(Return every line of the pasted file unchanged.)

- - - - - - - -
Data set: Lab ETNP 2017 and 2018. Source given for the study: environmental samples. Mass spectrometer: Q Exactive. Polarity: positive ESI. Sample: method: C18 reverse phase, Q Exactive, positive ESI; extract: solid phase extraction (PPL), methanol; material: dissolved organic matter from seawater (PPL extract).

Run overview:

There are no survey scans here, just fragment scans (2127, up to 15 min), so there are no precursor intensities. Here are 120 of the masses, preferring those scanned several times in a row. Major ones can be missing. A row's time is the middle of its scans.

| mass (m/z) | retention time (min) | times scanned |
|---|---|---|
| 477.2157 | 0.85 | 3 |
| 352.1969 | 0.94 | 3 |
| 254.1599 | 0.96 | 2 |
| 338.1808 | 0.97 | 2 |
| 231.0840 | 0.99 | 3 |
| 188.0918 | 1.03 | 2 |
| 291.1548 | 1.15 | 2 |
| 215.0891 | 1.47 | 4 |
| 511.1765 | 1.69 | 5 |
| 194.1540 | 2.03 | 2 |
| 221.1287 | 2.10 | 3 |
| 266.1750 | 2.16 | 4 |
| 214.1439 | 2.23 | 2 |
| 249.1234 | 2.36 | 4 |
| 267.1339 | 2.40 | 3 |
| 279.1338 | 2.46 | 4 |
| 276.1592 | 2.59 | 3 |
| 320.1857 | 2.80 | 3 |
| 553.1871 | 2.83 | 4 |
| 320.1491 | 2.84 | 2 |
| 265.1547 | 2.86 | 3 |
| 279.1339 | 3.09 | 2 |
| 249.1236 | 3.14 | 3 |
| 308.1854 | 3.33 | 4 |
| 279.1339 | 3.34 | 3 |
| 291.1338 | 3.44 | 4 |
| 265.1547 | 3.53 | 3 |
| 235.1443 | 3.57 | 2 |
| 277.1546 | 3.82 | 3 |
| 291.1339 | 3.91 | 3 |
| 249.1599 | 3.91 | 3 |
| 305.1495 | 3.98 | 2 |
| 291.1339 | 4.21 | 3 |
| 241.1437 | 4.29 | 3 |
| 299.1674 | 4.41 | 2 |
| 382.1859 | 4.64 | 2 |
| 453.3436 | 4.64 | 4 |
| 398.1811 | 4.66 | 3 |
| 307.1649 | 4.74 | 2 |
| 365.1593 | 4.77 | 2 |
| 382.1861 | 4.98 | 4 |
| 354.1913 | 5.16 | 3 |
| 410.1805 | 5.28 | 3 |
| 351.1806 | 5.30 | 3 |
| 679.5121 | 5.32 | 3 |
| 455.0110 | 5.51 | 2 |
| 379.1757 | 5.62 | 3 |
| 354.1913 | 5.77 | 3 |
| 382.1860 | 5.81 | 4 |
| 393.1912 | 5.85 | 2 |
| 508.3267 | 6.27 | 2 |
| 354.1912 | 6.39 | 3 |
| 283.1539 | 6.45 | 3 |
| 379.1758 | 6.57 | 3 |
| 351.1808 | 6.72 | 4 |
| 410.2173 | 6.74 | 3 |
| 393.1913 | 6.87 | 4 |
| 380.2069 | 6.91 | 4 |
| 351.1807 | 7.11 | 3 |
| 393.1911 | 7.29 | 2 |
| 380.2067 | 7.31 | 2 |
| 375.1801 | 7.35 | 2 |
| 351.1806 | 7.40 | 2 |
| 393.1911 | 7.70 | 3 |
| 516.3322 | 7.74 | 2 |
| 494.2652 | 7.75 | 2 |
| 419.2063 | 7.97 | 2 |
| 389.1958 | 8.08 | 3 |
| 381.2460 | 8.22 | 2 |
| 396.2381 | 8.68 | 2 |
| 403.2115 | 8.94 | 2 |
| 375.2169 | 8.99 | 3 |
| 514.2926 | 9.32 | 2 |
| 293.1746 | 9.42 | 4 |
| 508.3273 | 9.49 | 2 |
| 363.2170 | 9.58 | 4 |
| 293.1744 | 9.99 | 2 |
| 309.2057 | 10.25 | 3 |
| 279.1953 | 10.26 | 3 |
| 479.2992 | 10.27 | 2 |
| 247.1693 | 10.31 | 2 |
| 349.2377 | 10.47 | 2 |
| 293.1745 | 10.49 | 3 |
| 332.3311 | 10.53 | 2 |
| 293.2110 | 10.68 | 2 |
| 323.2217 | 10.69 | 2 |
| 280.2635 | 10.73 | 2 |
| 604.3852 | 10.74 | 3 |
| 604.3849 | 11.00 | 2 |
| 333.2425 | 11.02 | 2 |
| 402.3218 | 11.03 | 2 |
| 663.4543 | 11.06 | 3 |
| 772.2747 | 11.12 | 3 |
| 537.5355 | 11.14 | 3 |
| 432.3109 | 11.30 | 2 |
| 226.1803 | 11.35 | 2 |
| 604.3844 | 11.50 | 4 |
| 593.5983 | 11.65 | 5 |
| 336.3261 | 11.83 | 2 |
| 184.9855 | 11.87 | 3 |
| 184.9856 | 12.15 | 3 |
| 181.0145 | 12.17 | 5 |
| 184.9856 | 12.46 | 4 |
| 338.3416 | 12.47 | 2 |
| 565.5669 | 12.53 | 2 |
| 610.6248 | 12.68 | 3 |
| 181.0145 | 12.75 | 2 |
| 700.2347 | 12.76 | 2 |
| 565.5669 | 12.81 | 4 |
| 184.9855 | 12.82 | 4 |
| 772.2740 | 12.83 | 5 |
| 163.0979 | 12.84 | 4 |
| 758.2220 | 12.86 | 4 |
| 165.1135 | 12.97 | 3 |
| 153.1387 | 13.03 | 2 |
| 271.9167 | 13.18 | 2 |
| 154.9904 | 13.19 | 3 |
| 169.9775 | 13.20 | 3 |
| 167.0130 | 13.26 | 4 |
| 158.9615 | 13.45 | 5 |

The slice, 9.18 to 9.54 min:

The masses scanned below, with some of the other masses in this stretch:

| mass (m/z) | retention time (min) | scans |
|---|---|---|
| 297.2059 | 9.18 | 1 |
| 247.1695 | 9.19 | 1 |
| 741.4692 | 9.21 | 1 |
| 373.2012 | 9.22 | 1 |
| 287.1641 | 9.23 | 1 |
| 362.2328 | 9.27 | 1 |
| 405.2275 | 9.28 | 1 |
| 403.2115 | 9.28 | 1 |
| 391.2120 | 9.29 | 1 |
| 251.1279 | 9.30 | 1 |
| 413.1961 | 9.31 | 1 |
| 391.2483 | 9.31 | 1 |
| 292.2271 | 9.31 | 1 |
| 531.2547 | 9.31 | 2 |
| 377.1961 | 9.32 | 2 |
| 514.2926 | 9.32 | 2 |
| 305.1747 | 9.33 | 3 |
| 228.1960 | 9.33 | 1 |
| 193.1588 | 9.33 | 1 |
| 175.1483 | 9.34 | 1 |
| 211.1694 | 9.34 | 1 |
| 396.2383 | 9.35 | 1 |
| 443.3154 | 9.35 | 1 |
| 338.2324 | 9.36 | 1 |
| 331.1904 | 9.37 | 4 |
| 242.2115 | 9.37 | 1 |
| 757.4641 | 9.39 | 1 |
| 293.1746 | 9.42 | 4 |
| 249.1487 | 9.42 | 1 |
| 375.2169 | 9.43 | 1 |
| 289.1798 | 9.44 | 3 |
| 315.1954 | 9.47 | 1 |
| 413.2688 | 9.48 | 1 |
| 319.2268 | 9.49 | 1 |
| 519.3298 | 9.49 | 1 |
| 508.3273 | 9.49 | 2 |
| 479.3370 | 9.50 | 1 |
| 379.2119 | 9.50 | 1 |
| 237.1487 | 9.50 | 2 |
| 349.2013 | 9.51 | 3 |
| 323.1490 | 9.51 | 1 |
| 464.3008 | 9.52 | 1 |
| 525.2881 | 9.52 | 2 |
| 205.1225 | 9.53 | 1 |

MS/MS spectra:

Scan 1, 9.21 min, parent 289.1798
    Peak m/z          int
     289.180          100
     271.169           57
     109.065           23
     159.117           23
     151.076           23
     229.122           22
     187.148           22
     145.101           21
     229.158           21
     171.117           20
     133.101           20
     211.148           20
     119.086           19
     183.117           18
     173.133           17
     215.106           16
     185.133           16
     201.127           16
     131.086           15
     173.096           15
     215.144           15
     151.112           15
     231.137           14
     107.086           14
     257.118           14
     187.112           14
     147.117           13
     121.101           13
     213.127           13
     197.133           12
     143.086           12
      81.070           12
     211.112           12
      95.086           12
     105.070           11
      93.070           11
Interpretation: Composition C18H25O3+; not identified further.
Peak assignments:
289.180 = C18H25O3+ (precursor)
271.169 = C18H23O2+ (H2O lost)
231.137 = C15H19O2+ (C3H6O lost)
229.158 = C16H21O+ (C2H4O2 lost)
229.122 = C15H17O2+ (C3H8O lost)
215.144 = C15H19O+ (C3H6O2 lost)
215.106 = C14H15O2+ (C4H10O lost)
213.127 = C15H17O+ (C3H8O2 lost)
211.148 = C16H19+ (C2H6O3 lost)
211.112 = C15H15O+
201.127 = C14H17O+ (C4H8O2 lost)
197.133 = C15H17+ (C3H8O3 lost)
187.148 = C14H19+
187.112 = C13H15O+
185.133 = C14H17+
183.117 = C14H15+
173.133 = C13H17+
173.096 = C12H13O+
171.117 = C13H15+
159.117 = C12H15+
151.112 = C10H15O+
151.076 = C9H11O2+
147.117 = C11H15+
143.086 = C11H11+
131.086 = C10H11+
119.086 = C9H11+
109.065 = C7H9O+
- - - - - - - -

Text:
Data set: Lab ETNP 2017 and 2018. Source given for the study: environmental samples. Mass spectrometer: Q Exactive. Polarity: positive ESI. Sample: method: C18 reverse phase, Q Exactive, positive ESI; extract: solid phase extraction (PPL), methanol; material: dissolved organic matter from seawater (PPL extract).

Run overview:

There are no survey scans here, just fragment scans (2127, up to 15 min), so there are no precursor intensities. Here are 120 of the masses, preferring those scanned several times in a row. Major ones can be missing. A row's time is the middle of its scans.

| mass (m/z) | retention time (min) | times scanned |
|---|---|---|
| 477.2157 | 0.85 | 3 |
| 352.1969 | 0.94 | 3 |
| 254.1599 | 0.96 | 2 |
| 338.1808 | 0.97 | 2 |
| 231.0840 | 0.99 | 3 |
| 188.0918 | 1.03 | 2 |
| 291.1548 | 1.15 | 2 |
| 215.0891 | 1.47 | 4 |
| 511.1765 | 1.69 | 5 |
| 194.1540 | 2.03 | 2 |
| 221.1287 | 2.10 | 3 |
| 266.1750 | 2.16 | 4 |
| 214.1439 | 2.23 | 2 |
| 249.1234 | 2.36 | 4 |
| 267.1339 | 2.40 | 3 |
| 279.1338 | 2.46 | 4 |
| 276.1592 | 2.59 | 3 |
| 320.1857 | 2.80 | 3 |
| 553.1871 | 2.83 | 4 |
| 320.1491 | 2.84 | 2 |
| 265.1547 | 2.86 | 3 |
| 279.1339 | 3.09 | 2 |
| 249.1236 | 3.14 | 3 |
| 308.1854 | 3.33 | 4 |
| 279.1339 | 3.34 | 3 |
| 291.1338 | 3.44 | 4 |
| 265.1547 | 3.53 | 3 |
| 235.1443 | 3.57 | 2 |
| 277.1546 | 3.82 | 3 |
| 291.1339 | 3.91 | 3 |
| 249.1599 | 3.91 | 3 |
| 305.1495 | 3.98 | 2 |
| 291.1339 | 4.21 | 3 |
| 241.1437 | 4.29 | 3 |
| 299.1674 | 4.41 | 2 |
| 382.1859 | 4.64 | 2 |
| 453.3436 | 4.64 | 4 |
| 398.1811 | 4.66 | 3 |
| 307.1649 | 4.74 | 2 |
| 365.1593 | 4.77 | 2 |
| 382.1861 | 4.98 | 4 |
| 354.1913 | 5.16 | 3 |
| 410.1805 | 5.28 | 3 |
| 351.1806 | 5.30 | 3 |
| 679.5121 | 5.32 | 3 |
| 455.0110 | 5.51 | 2 |
| 379.1757 | 5.62 | 3 |
| 354.1913 | 5.77 | 3 |
| 382.1860 | 5.81 | 4 |
| 393.1912 | 5.85 | 2 |
| 508.3267 | 6.27 | 2 |
| 354.1912 | 6.39 | 3 |
| 283.1539 | 6.45 | 3 |
| 379.1758 | 6.57 | 3 |
| 351.1808 | 6.72 | 4 |
| 410.2173 | 6.74 | 3 |
| 393.1913 | 6.87 | 4 |
| 380.2069 | 6.91 | 4 |
| 351.1807 | 7.11 | 3 |
| 393.1911 | 7.29 | 2 |
| 380.2067 | 7.31 | 2 |
| 375.1801 | 7.35 | 2 |
| 351.1806 | 7.40 | 2 |
| 393.1911 | 7.70 | 3 |
| 516.3322 | 7.74 | 2 |
| 494.2652 | 7.75 | 2 |
| 419.2063 | 7.97 | 2 |
| 389.1958 | 8.08 | 3 |
| 381.2460 | 8.22 | 2 |
| 396.2381 | 8.68 | 2 |
| 403.2115 | 8.94 | 2 |
| 375.2169 | 8.99 | 3 |
| 514.2926 | 9.32 | 2 |
| 293.1746 | 9.42 | 4 |
| 508.3273 | 9.49 | 2 |
| 363.2170 | 9.58 | 4 |
| 293.1744 | 9.99 | 2 |
| 309.2057 | 10.25 | 3 |
| 279.1953 | 10.26 | 3 |
| 479.2992 | 10.27 | 2 |
| 247.1693 | 10.31 | 2 |
| 349.2377 | 10.47 | 2 |
| 293.1745 | 10.49 | 3 |
| 332.3311 | 10.53 | 2 |
| 293.2110 | 10.68 | 2 |
| 323.2217 | 10.69 | 2 |
| 280.2635 | 10.73 | 2 |
| 604.3852 | 10.74 | 3 |
| 604.3849 | 11.00 | 2 |
| 333.2425 | 11.02 | 2 |
| 402.3218 | 11.03 | 2 |
| 663.4543 | 11.06 | 3 |
| 772.2747 | 11.12 | 3 |
| 537.5355 | 11.14 | 3 |
| 432.3109 | 11.30 | 2 |
| 226.1803 | 11.35 | 2 |
| 604.3844 | 11.50 | 4 |
| 593.5983 | 11.65 | 5 |
| 336.3261 | 11.83 | 2 |
| 184.9855 | 11.87 | 3 |
| 184.9856 | 12.15 | 3 |
| 181.0145 | 12.17 | 5 |
| 184.9856 | 12.46 | 4 |
| 338.3416 | 12.47 | 2 |
| 565.5669 | 12.53 | 2 |
| 610.6248 | 12.68 | 3 |
| 181.0145 | 12.75 | 2 |
| 700.2347 | 12.76 | 2 |
| 565.5669 | 12.81 | 4 |
| 184.9855 | 12.82 | 4 |
| 772.2740 | 12.83 | 5 |
| 163.0979 | 12.84 | 4 |
| 758.2220 | 12.86 | 4 |
| 165.1135 | 12.97 | 3 |
| 153.1387 | 13.03 | 2 |
| 271.9167 | 13.18 | 2 |
| 154.9904 | 13.19 | 3 |
| 169.9775 | 13.20 | 3 |
| 167.0130 | 13.26 | 4 |
| 158.9615 | 13.45 | 5 |

The slice, 9.18 to 9.54 min:

The masses scanned below, with some of the other masses in this stretch:

| mass (m/z) | retention time (min) | scans |
|---|---|---|
| 297.2059 | 9.18 | 1 |
| 247.1695 | 9.19 | 1 |
| 741.4692 | 9.21 | 1 |
| 373.2012 | 9.22 | 1 |
| 287.1641 | 9.23 | 1 |
| 362.2328 | 9.27 | 1 |
| 405.2275 | 9.28 | 1 |
| 403.2115 | 9.28 | 1 |
| 391.2120 | 9.29 | 1 |
| 251.1279 | 9.30 | 1 |
| 413.1961 | 9.31 | 1 |
| 391.2483 | 9.31 | 1 |
| 292.2271 | 9.31 | 1 |
| 531.2547 | 9.31 | 2 |
| 377.1961 | 9.32 | 2 |
| 514.2926 | 9.32 | 2 |
| 305.1747 | 9.33 | 3 |
| 228.1960 | 9.33 | 1 |
| 193.1588 | 9.33 | 1 |
| 175.1483 | 9.34 | 1 |
| 211.1694 | 9.34 | 1 |
| 396.2383 | 9.35 | 1 |
| 443.3154 | 9.35 | 1 |
| 338.2324 | 9.36 | 1 |
| 331.1904 | 9.37 | 4 |
| 242.2115 | 9.37 | 1 |
| 757.4641 | 9.39 | 1 |
| 293.1746 | 9.42 | 4 |
| 249.1487 | 9.42 | 1 |
| 375.2169 | 9.43 | 1 |
| 289.1798 | 9.44 | 3 |
| 315.1954 | 9.47 | 1 |
| 413.2688 | 9.48 | 1 |
| 319.2268 | 9.49 | 1 |
| 519.3298 | 9.49 | 1 |
| 508.3273 | 9.49 | 2 |
| 479.3370 | 9.50 | 1 |
| 379.2119 | 9.50 | 1 |
| 237.1487 | 9.50 | 2 |
| 349.2013 | 9.51 | 3 |
| 323.1490 | 9.51 | 1 |
| 464.3008 | 9.52 | 1 |
| 525.2881 | 9.52 | 2 |
| 205.1225 | 9.53 | 1 |

MS/MS spectra:

Scan 1, 9.21 min, parent 289.1798
    Peak m/z          int
     289.180          100
     271.169           57
     109.065           23
     159.117           23
     151.076           23
     229.122           22
     187.148           22
     145.101           21
     229.158           21
     171.117           20
     133.101           20
     211.148           20
     119.086           19
     183.117           18
     173.133           17
     215.106           16
     185.133           16
     201.127           16
     131.086           15
     173.096           15
     215.144           15
     151.112           15
     231.137           14
     107.086           14
     257.118           14
     187.112           14
     147.117           13
     121.101           13
     213.127           13
     197.133           12
     143.086           12
      81.070           12
     211.112           12
      95.086           12
     105.070           11
      93.070           11
Interpretation: Composition C18H25O3+; not identified further.
Peak assignments:
289.180 = C18H25O3+ (precursor)
271.169 = C18H23O2+ (H2O lost)
231.137 = C15H19O2+ (C3H6O lost)
229.158 = C16H21O+ (C2H4O2 lost)
229.122 = C15H17O2+ (C3H8O lost)
215.144 = C15H19O+ (C3H6O2 lost)
215.106 = C14H15O2+ (C4H10O lost)
213.127 = C15H17O+ (C3H8O2 lost)
211.148 = C16H19+ (C2H6O3 lost)
211.112 = C15H15O+
201.127 = C14H17O+ (C4H8O2 lost)
197.133 = C15H17+ (C3H8O3 lost)
187.148 = C14H19+
187.112 = C13H15O+
185.133 = C14H17+
183.117 = C14H15+
173.133 = C13H17+
173.096 = C12H13O+
171.117 = C13H15+
159.117 = C12H15+
151.112 = C10H15O+
151.076 = C9H11O2+
147.117 = C11H15+
143.086 = C11H11+
131.086 = C10H11+
119.086 = C9H11+
109.065 = C7H9O+